Navigation Links
'Prevention, Cultural Changes Must Lead AIDS Battle'

Treating the millions of sufferers of HIV and AIDS may be the subject of science and medicine, but preventing the spread of this deadly disease// cannot be done without changing the cultural norms that drive it.

That was the message during a "stock-taking" discussion by the World Bank and US-based Family Health International (FHI) leaders that sought to emphasise the benefits and cost effectiveness of prevention techniques such as contraception. "We are not giving prevention a chance," said Debrework Zewdie, director of the World Bank's global HIV/AIDS programme, at a news conference in Washington Thursday. Zewdie characterised the choice as "pay now for prevention or pay more later for treatment".

An average of between four and five million people worldwide are newly infected with HIV every year, and the epidemic now afflicts 39.5 million people, recent statistics showed. Anti-retroviral drugs have allowed many AIDS patients to live longer and fuller lives than ever before, yet for every patient treated with antiretroviral annually, almost three more are contracting the disease.

"Do the math - we are losing the HIV war," said Ward Cates, president of research at FHI, a US-based non-profit organisation that focuses on public health in the developing world. There is no one solution to the AIDS epidemic, but Cates argues that greater focus should be placed on sexual health and the benefits of preventing unwanted pregnancies in combating the disease.

Each day, 1,500 children worldwide become infected with HIV, the vast majority of them newborns. In Sub-Saharan Africa, which accounts for two-thirds of all AIDS sufferers, FHI estimates that contraception is already preventing about 170,000 unwanted pregnancies annually that would have resulted in HIV-positive infants. The group says that number could be doubled if all women who did not want to become pregnant got the help and tools they needed.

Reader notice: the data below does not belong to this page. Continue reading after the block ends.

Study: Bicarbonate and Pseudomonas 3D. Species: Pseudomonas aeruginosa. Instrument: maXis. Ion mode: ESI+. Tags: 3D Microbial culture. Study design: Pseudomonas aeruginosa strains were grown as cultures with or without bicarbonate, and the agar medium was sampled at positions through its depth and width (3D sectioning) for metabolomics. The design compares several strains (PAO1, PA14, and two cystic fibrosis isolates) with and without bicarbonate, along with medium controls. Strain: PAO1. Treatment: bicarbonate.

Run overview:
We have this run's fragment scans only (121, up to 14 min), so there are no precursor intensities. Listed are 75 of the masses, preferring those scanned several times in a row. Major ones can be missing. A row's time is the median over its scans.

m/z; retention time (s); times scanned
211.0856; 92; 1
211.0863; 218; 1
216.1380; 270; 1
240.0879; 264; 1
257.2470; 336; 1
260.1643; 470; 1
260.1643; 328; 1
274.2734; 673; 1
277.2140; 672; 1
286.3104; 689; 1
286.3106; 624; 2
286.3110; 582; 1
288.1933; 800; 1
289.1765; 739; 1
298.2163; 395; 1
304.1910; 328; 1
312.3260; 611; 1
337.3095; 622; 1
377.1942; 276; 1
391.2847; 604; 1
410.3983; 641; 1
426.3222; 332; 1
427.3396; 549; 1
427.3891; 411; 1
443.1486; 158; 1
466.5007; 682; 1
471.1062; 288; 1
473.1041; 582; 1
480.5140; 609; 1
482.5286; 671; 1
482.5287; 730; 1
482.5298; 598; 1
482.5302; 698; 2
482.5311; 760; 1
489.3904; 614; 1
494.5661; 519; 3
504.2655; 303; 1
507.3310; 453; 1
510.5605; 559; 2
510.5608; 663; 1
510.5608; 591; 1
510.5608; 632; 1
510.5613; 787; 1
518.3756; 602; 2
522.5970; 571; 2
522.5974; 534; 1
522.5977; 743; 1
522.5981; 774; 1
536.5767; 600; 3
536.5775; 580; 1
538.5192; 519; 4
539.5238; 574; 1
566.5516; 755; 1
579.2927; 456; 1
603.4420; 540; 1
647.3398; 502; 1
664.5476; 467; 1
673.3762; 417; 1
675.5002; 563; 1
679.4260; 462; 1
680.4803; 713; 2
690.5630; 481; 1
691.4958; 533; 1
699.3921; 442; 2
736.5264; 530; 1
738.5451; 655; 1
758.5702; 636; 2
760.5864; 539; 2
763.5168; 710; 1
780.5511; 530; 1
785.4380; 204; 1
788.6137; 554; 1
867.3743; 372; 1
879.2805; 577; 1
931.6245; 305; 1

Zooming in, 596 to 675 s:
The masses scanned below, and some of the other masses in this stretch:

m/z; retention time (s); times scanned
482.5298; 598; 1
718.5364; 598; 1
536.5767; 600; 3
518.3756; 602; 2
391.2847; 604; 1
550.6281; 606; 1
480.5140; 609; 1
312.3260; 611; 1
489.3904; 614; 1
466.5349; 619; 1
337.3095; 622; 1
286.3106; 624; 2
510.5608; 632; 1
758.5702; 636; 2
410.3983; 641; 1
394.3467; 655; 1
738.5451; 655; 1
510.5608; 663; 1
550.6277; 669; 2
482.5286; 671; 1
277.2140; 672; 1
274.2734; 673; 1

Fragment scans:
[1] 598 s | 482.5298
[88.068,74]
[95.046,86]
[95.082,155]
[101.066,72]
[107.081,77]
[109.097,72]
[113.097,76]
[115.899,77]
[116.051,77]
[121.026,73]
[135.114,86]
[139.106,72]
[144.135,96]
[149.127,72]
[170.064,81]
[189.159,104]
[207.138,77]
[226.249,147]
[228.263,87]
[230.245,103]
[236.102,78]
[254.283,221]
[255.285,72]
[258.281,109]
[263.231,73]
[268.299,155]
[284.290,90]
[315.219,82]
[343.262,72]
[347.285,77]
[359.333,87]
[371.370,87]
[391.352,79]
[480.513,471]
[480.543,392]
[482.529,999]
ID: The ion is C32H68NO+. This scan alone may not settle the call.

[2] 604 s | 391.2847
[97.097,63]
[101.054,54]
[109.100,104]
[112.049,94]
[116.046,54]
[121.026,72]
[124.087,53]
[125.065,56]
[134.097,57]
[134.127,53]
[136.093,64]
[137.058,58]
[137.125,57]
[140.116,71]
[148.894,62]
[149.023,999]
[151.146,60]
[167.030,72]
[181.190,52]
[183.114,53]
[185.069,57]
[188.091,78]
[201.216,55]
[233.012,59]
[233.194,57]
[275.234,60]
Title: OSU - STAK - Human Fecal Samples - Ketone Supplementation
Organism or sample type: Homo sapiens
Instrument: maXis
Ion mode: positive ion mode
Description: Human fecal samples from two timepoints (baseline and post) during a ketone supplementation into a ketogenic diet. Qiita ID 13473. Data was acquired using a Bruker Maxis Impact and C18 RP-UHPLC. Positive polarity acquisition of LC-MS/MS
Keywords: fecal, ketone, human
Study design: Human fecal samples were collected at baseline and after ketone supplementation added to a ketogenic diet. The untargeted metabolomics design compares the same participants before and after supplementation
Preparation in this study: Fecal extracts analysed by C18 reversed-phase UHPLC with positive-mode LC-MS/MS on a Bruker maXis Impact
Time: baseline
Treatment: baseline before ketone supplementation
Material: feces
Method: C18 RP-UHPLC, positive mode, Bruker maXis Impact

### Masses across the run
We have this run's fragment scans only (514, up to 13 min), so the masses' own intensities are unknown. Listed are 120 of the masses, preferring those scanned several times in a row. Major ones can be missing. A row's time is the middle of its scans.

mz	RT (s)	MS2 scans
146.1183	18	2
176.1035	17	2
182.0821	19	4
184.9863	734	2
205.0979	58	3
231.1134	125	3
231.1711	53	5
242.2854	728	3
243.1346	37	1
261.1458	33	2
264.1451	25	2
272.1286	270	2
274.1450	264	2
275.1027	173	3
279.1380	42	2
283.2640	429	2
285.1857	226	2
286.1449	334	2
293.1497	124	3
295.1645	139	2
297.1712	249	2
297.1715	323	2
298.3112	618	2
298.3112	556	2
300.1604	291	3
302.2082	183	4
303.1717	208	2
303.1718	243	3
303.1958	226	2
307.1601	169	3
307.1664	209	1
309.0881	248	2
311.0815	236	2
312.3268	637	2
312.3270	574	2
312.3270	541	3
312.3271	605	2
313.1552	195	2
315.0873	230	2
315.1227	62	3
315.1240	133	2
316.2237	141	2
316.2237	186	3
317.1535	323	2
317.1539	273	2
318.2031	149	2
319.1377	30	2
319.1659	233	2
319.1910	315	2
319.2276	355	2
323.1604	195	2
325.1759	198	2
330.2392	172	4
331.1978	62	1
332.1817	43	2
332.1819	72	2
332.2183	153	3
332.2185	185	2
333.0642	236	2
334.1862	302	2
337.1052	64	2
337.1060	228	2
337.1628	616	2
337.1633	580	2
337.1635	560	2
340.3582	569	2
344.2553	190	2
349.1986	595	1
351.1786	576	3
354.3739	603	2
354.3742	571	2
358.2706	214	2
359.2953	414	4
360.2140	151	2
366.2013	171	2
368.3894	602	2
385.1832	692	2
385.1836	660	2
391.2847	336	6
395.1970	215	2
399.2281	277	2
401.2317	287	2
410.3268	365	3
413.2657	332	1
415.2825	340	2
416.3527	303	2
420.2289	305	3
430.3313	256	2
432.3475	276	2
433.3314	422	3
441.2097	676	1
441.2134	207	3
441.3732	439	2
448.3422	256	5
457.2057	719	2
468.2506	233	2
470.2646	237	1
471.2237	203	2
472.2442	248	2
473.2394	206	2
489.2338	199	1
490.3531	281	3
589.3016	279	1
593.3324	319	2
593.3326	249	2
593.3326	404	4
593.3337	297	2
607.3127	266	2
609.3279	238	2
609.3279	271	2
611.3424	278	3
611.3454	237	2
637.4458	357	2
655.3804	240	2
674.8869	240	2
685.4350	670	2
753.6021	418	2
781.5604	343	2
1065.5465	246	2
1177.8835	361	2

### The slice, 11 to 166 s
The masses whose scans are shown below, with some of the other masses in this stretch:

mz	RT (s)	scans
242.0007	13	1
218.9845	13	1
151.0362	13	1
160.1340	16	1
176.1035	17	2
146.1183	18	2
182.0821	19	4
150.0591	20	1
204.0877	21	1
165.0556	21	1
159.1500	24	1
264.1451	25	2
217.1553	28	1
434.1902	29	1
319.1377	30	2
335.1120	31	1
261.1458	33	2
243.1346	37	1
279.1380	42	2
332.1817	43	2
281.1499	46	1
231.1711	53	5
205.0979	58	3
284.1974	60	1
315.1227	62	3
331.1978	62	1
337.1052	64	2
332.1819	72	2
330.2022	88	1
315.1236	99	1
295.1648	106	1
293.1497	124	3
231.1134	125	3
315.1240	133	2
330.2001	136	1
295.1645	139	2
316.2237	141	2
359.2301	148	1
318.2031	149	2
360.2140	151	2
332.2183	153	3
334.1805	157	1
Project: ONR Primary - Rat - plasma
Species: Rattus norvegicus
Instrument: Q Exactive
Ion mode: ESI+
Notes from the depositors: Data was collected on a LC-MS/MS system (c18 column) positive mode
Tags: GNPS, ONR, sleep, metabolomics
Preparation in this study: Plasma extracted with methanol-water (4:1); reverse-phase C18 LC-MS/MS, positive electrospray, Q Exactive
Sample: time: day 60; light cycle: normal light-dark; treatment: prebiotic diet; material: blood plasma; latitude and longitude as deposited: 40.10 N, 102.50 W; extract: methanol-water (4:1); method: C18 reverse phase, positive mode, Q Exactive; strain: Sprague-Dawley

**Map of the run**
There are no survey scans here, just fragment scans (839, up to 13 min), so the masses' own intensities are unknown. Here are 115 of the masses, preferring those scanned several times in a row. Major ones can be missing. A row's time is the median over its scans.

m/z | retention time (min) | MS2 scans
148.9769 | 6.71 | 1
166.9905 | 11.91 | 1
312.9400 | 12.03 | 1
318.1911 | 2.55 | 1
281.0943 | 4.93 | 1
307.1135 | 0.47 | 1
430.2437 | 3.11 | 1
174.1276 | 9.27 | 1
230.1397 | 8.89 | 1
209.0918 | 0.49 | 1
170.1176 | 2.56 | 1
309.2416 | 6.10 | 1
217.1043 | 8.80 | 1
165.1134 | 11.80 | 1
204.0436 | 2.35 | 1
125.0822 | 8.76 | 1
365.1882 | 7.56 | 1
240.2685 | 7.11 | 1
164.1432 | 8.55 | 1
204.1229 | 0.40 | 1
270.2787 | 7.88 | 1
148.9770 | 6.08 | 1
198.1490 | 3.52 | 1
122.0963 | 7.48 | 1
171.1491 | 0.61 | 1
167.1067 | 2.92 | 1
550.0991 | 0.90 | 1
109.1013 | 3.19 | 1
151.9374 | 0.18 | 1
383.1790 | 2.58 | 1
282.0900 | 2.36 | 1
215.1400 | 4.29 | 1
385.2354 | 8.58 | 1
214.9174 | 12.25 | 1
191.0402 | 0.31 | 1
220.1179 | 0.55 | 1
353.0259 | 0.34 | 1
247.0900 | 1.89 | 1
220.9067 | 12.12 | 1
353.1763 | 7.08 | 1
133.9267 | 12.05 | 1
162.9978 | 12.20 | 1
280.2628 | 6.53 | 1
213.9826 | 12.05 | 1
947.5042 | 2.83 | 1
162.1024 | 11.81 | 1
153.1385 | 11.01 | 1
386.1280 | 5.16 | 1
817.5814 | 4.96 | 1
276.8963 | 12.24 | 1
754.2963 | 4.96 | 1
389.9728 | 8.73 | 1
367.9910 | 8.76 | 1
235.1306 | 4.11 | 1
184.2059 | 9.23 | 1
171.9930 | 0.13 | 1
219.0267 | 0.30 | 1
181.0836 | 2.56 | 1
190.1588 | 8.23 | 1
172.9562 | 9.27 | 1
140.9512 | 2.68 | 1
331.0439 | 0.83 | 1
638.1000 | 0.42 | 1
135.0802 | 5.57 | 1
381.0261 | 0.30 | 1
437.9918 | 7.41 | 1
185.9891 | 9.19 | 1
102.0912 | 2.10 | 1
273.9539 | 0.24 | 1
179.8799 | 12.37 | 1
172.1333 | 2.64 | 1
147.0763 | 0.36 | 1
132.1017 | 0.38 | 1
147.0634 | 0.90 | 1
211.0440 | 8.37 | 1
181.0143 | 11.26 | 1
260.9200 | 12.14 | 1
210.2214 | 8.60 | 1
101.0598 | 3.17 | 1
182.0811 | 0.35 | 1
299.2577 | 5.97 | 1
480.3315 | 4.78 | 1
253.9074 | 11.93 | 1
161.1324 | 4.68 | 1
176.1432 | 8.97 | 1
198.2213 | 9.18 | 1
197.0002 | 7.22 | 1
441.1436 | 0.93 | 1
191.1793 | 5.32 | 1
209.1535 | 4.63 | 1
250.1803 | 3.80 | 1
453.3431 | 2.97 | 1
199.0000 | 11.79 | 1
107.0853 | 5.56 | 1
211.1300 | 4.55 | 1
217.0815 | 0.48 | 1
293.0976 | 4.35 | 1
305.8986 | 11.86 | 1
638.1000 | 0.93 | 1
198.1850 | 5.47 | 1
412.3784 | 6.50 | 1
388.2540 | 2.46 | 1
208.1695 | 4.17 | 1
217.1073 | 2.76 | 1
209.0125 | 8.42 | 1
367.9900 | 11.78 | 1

On a scale of increasing importance from one to 10, Cates rated the importance of science in the struggle at about three. He put a seven next to the impact of cultural norms, political will, community standards, and what he calls "the general determinants of health". But changing cultural norms is difficult, because each society has different norms that affect their view of prevention techniques - whether it's using condoms or reducing the number of sexual partners.

"What we are trying to do is meet them where they are in terms of their personal norms or their societal norms," said Cates. "We need multiple, reinforcing messages that slowly but surely will...add up to measurable population changes." It's a slow process, but so is progress on medical solutions such as AIDS vaccines. Scientists working in that field don't expect an effective vaccine for another 10 years. The UN has set a goal of 2015 for halting the spread of AIDS and reversing its course. The biggest challenge will be ensuring that "complacency" doesn't set in among governments that have begun to take action, the World Bank's Zewdie said.